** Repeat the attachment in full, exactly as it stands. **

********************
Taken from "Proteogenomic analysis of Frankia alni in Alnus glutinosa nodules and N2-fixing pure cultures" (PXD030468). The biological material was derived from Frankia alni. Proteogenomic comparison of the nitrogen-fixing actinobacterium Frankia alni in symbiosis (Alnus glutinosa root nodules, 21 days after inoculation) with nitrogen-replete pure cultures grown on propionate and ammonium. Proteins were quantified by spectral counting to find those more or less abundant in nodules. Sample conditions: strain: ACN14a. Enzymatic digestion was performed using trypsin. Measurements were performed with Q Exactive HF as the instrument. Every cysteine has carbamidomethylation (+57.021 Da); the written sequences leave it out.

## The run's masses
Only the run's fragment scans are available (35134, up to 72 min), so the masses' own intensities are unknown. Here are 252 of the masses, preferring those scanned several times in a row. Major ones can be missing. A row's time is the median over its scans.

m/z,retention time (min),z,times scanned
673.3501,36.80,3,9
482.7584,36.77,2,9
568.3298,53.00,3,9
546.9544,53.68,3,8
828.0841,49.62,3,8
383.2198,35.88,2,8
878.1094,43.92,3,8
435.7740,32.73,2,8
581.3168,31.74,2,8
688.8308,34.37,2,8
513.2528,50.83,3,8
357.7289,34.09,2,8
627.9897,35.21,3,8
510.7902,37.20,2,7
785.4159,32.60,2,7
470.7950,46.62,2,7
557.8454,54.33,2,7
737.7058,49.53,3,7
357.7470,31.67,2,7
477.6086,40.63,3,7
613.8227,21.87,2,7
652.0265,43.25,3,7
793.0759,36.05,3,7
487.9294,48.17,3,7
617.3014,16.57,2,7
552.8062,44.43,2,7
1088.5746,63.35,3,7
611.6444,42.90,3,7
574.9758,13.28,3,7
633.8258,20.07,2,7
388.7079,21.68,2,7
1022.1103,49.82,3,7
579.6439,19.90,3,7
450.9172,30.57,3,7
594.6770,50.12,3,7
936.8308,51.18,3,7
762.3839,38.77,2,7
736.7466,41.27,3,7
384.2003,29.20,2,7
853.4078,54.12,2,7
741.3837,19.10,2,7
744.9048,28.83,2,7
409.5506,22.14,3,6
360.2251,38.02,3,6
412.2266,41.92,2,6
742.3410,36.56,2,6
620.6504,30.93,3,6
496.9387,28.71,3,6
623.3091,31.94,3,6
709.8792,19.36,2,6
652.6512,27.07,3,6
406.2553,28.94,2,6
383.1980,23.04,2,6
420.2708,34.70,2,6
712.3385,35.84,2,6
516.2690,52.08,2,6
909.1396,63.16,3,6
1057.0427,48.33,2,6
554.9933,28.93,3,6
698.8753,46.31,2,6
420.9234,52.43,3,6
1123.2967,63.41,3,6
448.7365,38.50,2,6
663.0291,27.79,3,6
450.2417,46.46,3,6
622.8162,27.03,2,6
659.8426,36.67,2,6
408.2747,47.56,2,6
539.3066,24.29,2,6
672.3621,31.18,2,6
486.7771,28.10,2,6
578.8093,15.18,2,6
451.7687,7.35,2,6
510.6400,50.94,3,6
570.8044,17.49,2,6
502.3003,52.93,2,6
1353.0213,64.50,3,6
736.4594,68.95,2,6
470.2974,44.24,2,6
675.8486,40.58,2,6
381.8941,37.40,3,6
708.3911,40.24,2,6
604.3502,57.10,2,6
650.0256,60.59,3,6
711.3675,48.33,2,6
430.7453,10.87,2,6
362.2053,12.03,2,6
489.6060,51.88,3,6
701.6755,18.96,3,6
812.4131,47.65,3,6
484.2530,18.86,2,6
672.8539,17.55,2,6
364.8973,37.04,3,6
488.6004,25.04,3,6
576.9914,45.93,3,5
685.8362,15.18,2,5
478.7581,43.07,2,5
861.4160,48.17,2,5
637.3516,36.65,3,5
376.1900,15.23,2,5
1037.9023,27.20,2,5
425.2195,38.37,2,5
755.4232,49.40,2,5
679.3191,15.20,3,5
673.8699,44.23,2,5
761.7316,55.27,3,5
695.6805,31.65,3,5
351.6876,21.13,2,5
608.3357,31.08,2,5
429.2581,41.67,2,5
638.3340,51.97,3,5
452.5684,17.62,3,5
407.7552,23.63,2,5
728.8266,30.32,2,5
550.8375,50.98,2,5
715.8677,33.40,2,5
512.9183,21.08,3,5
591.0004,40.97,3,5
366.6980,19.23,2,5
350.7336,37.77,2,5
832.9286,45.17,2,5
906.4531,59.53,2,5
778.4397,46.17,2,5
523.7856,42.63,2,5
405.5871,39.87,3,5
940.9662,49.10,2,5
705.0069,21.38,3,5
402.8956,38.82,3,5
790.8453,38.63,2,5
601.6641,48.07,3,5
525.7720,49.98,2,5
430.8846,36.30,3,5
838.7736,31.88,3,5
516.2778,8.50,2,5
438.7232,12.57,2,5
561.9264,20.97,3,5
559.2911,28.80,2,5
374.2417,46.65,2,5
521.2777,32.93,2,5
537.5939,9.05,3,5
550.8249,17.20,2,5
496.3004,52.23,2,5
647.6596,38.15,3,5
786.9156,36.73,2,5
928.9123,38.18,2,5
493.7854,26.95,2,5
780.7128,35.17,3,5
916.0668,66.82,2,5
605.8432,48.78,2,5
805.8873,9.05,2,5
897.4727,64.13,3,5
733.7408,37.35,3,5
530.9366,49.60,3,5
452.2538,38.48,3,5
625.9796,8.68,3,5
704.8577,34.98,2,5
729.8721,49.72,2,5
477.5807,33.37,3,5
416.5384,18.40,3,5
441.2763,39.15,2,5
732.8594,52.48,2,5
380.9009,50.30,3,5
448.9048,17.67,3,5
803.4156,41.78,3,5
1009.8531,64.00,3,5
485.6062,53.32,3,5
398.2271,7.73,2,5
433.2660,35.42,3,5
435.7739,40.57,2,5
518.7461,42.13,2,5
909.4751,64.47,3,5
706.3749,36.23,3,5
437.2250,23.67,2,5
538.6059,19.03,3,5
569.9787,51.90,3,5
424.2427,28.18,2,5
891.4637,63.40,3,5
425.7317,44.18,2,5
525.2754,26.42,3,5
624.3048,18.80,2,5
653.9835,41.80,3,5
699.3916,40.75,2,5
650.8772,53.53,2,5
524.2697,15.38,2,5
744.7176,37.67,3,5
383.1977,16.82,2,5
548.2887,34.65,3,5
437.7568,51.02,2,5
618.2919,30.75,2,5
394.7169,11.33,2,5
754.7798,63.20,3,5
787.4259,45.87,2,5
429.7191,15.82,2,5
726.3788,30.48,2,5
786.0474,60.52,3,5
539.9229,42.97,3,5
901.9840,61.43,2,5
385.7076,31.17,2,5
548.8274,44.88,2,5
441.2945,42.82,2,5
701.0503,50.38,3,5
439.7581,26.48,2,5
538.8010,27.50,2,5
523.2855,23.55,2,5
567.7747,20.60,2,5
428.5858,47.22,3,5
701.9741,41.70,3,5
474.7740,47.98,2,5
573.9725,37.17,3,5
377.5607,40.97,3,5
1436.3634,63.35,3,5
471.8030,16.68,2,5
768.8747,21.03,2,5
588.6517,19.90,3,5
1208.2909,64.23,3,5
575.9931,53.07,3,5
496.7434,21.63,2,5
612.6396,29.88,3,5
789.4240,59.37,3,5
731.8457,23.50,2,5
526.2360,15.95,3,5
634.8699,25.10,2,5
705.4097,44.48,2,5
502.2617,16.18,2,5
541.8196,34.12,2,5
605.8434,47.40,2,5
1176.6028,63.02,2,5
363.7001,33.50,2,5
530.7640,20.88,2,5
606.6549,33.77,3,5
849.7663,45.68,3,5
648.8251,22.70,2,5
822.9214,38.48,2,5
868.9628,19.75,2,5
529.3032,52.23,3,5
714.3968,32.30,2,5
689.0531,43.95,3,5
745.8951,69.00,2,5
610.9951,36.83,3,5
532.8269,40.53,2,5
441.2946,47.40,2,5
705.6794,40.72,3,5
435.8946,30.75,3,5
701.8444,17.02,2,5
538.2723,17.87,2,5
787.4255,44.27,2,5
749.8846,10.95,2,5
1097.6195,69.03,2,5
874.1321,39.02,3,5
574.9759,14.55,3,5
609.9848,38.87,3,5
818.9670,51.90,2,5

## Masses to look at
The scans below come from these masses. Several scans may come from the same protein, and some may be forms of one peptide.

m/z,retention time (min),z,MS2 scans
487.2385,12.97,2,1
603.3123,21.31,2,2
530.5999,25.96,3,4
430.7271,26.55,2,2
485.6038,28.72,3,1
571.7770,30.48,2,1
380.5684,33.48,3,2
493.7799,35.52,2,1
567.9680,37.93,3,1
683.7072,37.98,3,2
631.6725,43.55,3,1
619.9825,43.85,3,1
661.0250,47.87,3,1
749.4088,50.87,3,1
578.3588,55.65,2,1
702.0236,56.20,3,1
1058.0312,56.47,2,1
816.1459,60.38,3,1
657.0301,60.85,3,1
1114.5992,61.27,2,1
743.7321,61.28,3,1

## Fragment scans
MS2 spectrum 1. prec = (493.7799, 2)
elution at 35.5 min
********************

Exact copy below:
Taken from "Proteogenomic analysis of Frankia alni in Alnus glutinosa nodules and N2-fixing pure cultures" (PXD030468). The biological material was derived from Frankia alni. Proteogenomic comparison of the nitrogen-fixing actinobacterium Frankia alni in symbiosis (Alnus glutinosa root nodules, 21 days after inoculation) with nitrogen-replete pure cultures grown on propionate and ammonium. Proteins were quantified by spectral counting to find those more or less abundant in nodules. Sample conditions: strain: ACN14a. Enzymatic digestion was performed using trypsin. Measurements were performed with Q Exactive HF as the instrument. Every cysteine has carbamidomethylation (+57.021 Da); the written sequences leave it out.

## The run's masses
Only the run's fragment scans are available (35134, up to 72 min), so the masses' own intensities are unknown. Here are 252 of the masses, preferring those scanned several times in a row. Major ones can be missing. A row's time is the median over its scans.

m/z,retention time (min),z,times scanned
673.3501,36.80,3,9
482.7584,36.77,2,9
568.3298,53.00,3,9
546.9544,53.68,3,8
828.0841,49.62,3,8
383.2198,35.88,2,8
878.1094,43.92,3,8
435.7740,32.73,2,8
581.3168,31.74,2,8
688.8308,34.37,2,8
513.2528,50.83,3,8
357.7289,34.09,2,8
627.9897,35.21,3,8
510.7902,37.20,2,7
785.4159,32.60,2,7
470.7950,46.62,2,7
557.8454,54.33,2,7
737.7058,49.53,3,7
357.7470,31.67,2,7
477.6086,40.63,3,7
613.8227,21.87,2,7
652.0265,43.25,3,7
793.0759,36.05,3,7
487.9294,48.17,3,7
617.3014,16.57,2,7
552.8062,44.43,2,7
1088.5746,63.35,3,7
611.6444,42.90,3,7
574.9758,13.28,3,7
633.8258,20.07,2,7
388.7079,21.68,2,7
1022.1103,49.82,3,7
579.6439,19.90,3,7
450.9172,30.57,3,7
594.6770,50.12,3,7
936.8308,51.18,3,7
762.3839,38.77,2,7
736.7466,41.27,3,7
384.2003,29.20,2,7
853.4078,54.12,2,7
741.3837,19.10,2,7
744.9048,28.83,2,7
409.5506,22.14,3,6
360.2251,38.02,3,6
412.2266,41.92,2,6
742.3410,36.56,2,6
620.6504,30.93,3,6
496.9387,28.71,3,6
623.3091,31.94,3,6
709.8792,19.36,2,6
652.6512,27.07,3,6
406.2553,28.94,2,6
383.1980,23.04,2,6
420.2708,34.70,2,6
712.3385,35.84,2,6
516.2690,52.08,2,6
909.1396,63.16,3,6
1057.0427,48.33,2,6
554.9933,28.93,3,6
698.8753,46.31,2,6
420.9234,52.43,3,6
1123.2967,63.41,3,6
448.7365,38.50,2,6
663.0291,27.79,3,6
450.2417,46.46,3,6
622.8162,27.03,2,6
659.8426,36.67,2,6
408.2747,47.56,2,6
539.3066,24.29,2,6
672.3621,31.18,2,6
486.7771,28.10,2,6
578.8093,15.18,2,6
451.7687,7.35,2,6
510.6400,50.94,3,6
570.8044,17.49,2,6
502.3003,52.93,2,6
1353.0213,64.50,3,6
736.4594,68.95,2,6
470.2974,44.24,2,6
675.8486,40.58,2,6
381.8941,37.40,3,6
708.3911,40.24,2,6
604.3502,57.10,2,6
650.0256,60.59,3,6
711.3675,48.33,2,6
430.7453,10.87,2,6
362.2053,12.03,2,6
489.6060,51.88,3,6
701.6755,18.96,3,6
812.4131,47.65,3,6
484.2530,18.86,2,6
672.8539,17.55,2,6
364.8973,37.04,3,6
488.6004,25.04,3,6
576.9914,45.93,3,5
685.8362,15.18,2,5
478.7581,43.07,2,5
861.4160,48.17,2,5
637.3516,36.65,3,5
376.1900,15.23,2,5
1037.9023,27.20,2,5
425.2195,38.37,2,5
755.4232,49.40,2,5
679.3191,15.20,3,5
673.8699,44.23,2,5
761.7316,55.27,3,5
695.6805,31.65,3,5
351.6876,21.13,2,5
608.3357,31.08,2,5
429.2581,41.67,2,5
638.3340,51.97,3,5
452.5684,17.62,3,5
407.7552,23.63,2,5
728.8266,30.32,2,5
550.8375,50.98,2,5
715.8677,33.40,2,5
512.9183,21.08,3,5
591.0004,40.97,3,5
366.6980,19.23,2,5
350.7336,37.77,2,5
832.9286,45.17,2,5
906.4531,59.53,2,5
778.4397,46.17,2,5
523.7856,42.63,2,5
405.5871,39.87,3,5
940.9662,49.10,2,5
705.0069,21.38,3,5
402.8956,38.82,3,5
790.8453,38.63,2,5
601.6641,48.07,3,5
525.7720,49.98,2,5
430.8846,36.30,3,5
838.7736,31.88,3,5
516.2778,8.50,2,5
438.7232,12.57,2,5
561.9264,20.97,3,5
559.2911,28.80,2,5
374.2417,46.65,2,5
521.2777,32.93,2,5
537.5939,9.05,3,5
550.8249,17.20,2,5
496.3004,52.23,2,5
647.6596,38.15,3,5
786.9156,36.73,2,5
928.9123,38.18,2,5
493.7854,26.95,2,5
780.7128,35.17,3,5
916.0668,66.82,2,5
605.8432,48.78,2,5
805.8873,9.05,2,5
897.4727,64.13,3,5
733.7408,37.35,3,5
530.9366,49.60,3,5
452.2538,38.48,3,5
625.9796,8.68,3,5
704.8577,34.98,2,5
729.8721,49.72,2,5
477.5807,33.37,3,5
416.5384,18.40,3,5
441.2763,39.15,2,5
732.8594,52.48,2,5
380.9009,50.30,3,5
448.9048,17.67,3,5
803.4156,41.78,3,5
1009.8531,64.00,3,5
485.6062,53.32,3,5
398.2271,7.73,2,5
433.2660,35.42,3,5
435.7739,40.57,2,5
518.7461,42.13,2,5
909.4751,64.47,3,5
706.3749,36.23,3,5
437.2250,23.67,2,5
538.6059,19.03,3,5
569.9787,51.90,3,5
424.2427,28.18,2,5
891.4637,63.40,3,5
425.7317,44.18,2,5
525.2754,26.42,3,5
624.3048,18.80,2,5
653.9835,41.80,3,5
699.3916,40.75,2,5
650.8772,53.53,2,5
524.2697,15.38,2,5
744.7176,37.67,3,5
383.1977,16.82,2,5
548.2887,34.65,3,5
437.7568,51.02,2,5
618.2919,30.75,2,5
394.7169,11.33,2,5
754.7798,63.20,3,5
787.4259,45.87,2,5
429.7191,15.82,2,5
726.3788,30.48,2,5
786.0474,60.52,3,5
539.9229,42.97,3,5
901.9840,61.43,2,5
385.7076,31.17,2,5
548.8274,44.88,2,5
441.2945,42.82,2,5
701.0503,50.38,3,5
439.7581,26.48,2,5
538.8010,27.50,2,5
523.2855,23.55,2,5
567.7747,20.60,2,5
428.5858,47.22,3,5
701.9741,41.70,3,5
474.7740,47.98,2,5
573.9725,37.17,3,5
377.5607,40.97,3,5
1436.3634,63.35,3,5
471.8030,16.68,2,5
768.8747,21.03,2,5
588.6517,19.90,3,5
1208.2909,64.23,3,5
575.9931,53.07,3,5
496.7434,21.63,2,5
612.6396,29.88,3,5
789.4240,59.37,3,5
731.8457,23.50,2,5
526.2360,15.95,3,5
634.8699,25.10,2,5
705.4097,44.48,2,5
502.2617,16.18,2,5
541.8196,34.12,2,5
605.8434,47.40,2,5
1176.6028,63.02,2,5
363.7001,33.50,2,5
530.7640,20.88,2,5
606.6549,33.77,3,5
849.7663,45.68,3,5
648.8251,22.70,2,5
822.9214,38.48,2,5
868.9628,19.75,2,5
529.3032,52.23,3,5
714.3968,32.30,2,5
689.0531,43.95,3,5
745.8951,69.00,2,5
610.9951,36.83,3,5
532.8269,40.53,2,5
441.2946,47.40,2,5
705.6794,40.72,3,5
435.8946,30.75,3,5
701.8444,17.02,2,5
538.2723,17.87,2,5
787.4255,44.27,2,5
749.8846,10.95,2,5
1097.6195,69.03,2,5
874.1321,39.02,3,5
574.9759,14.55,3,5
609.9848,38.87,3,5
818.9670,51.90,2,5

## Masses to look at
The scans below come from these masses. Several scans may come from the same protein, and some may be forms of one peptide.

m/z,retention time (min),z,MS2 scans
487.2385,12.97,2,1
603.3123,21.31,2,2
530.5999,25.96,3,4
430.7271,26.55,2,2
485.6038,28.72,3,1
571.7770,30.48,2,1
380.5684,33.48,3,2
493.7799,35.52,2,1
567.9680,37.93,3,1
683.7072,37.98,3,2
631.6725,43.55,3,1
619.9825,43.85,3,1
661.0250,47.87,3,1
749.4088,50.87,3,1
578.3588,55.65,2,1
702.0236,56.20,3,1
1058.0312,56.47,2,1
816.1459,60.38,3,1
657.0301,60.85,3,1
1114.5992,61.27,2,1
743.7321,61.28,3,1

## Fragment scans
MS2 spectrum 1. prec = (493.7799, 2)
elution at 35.5 min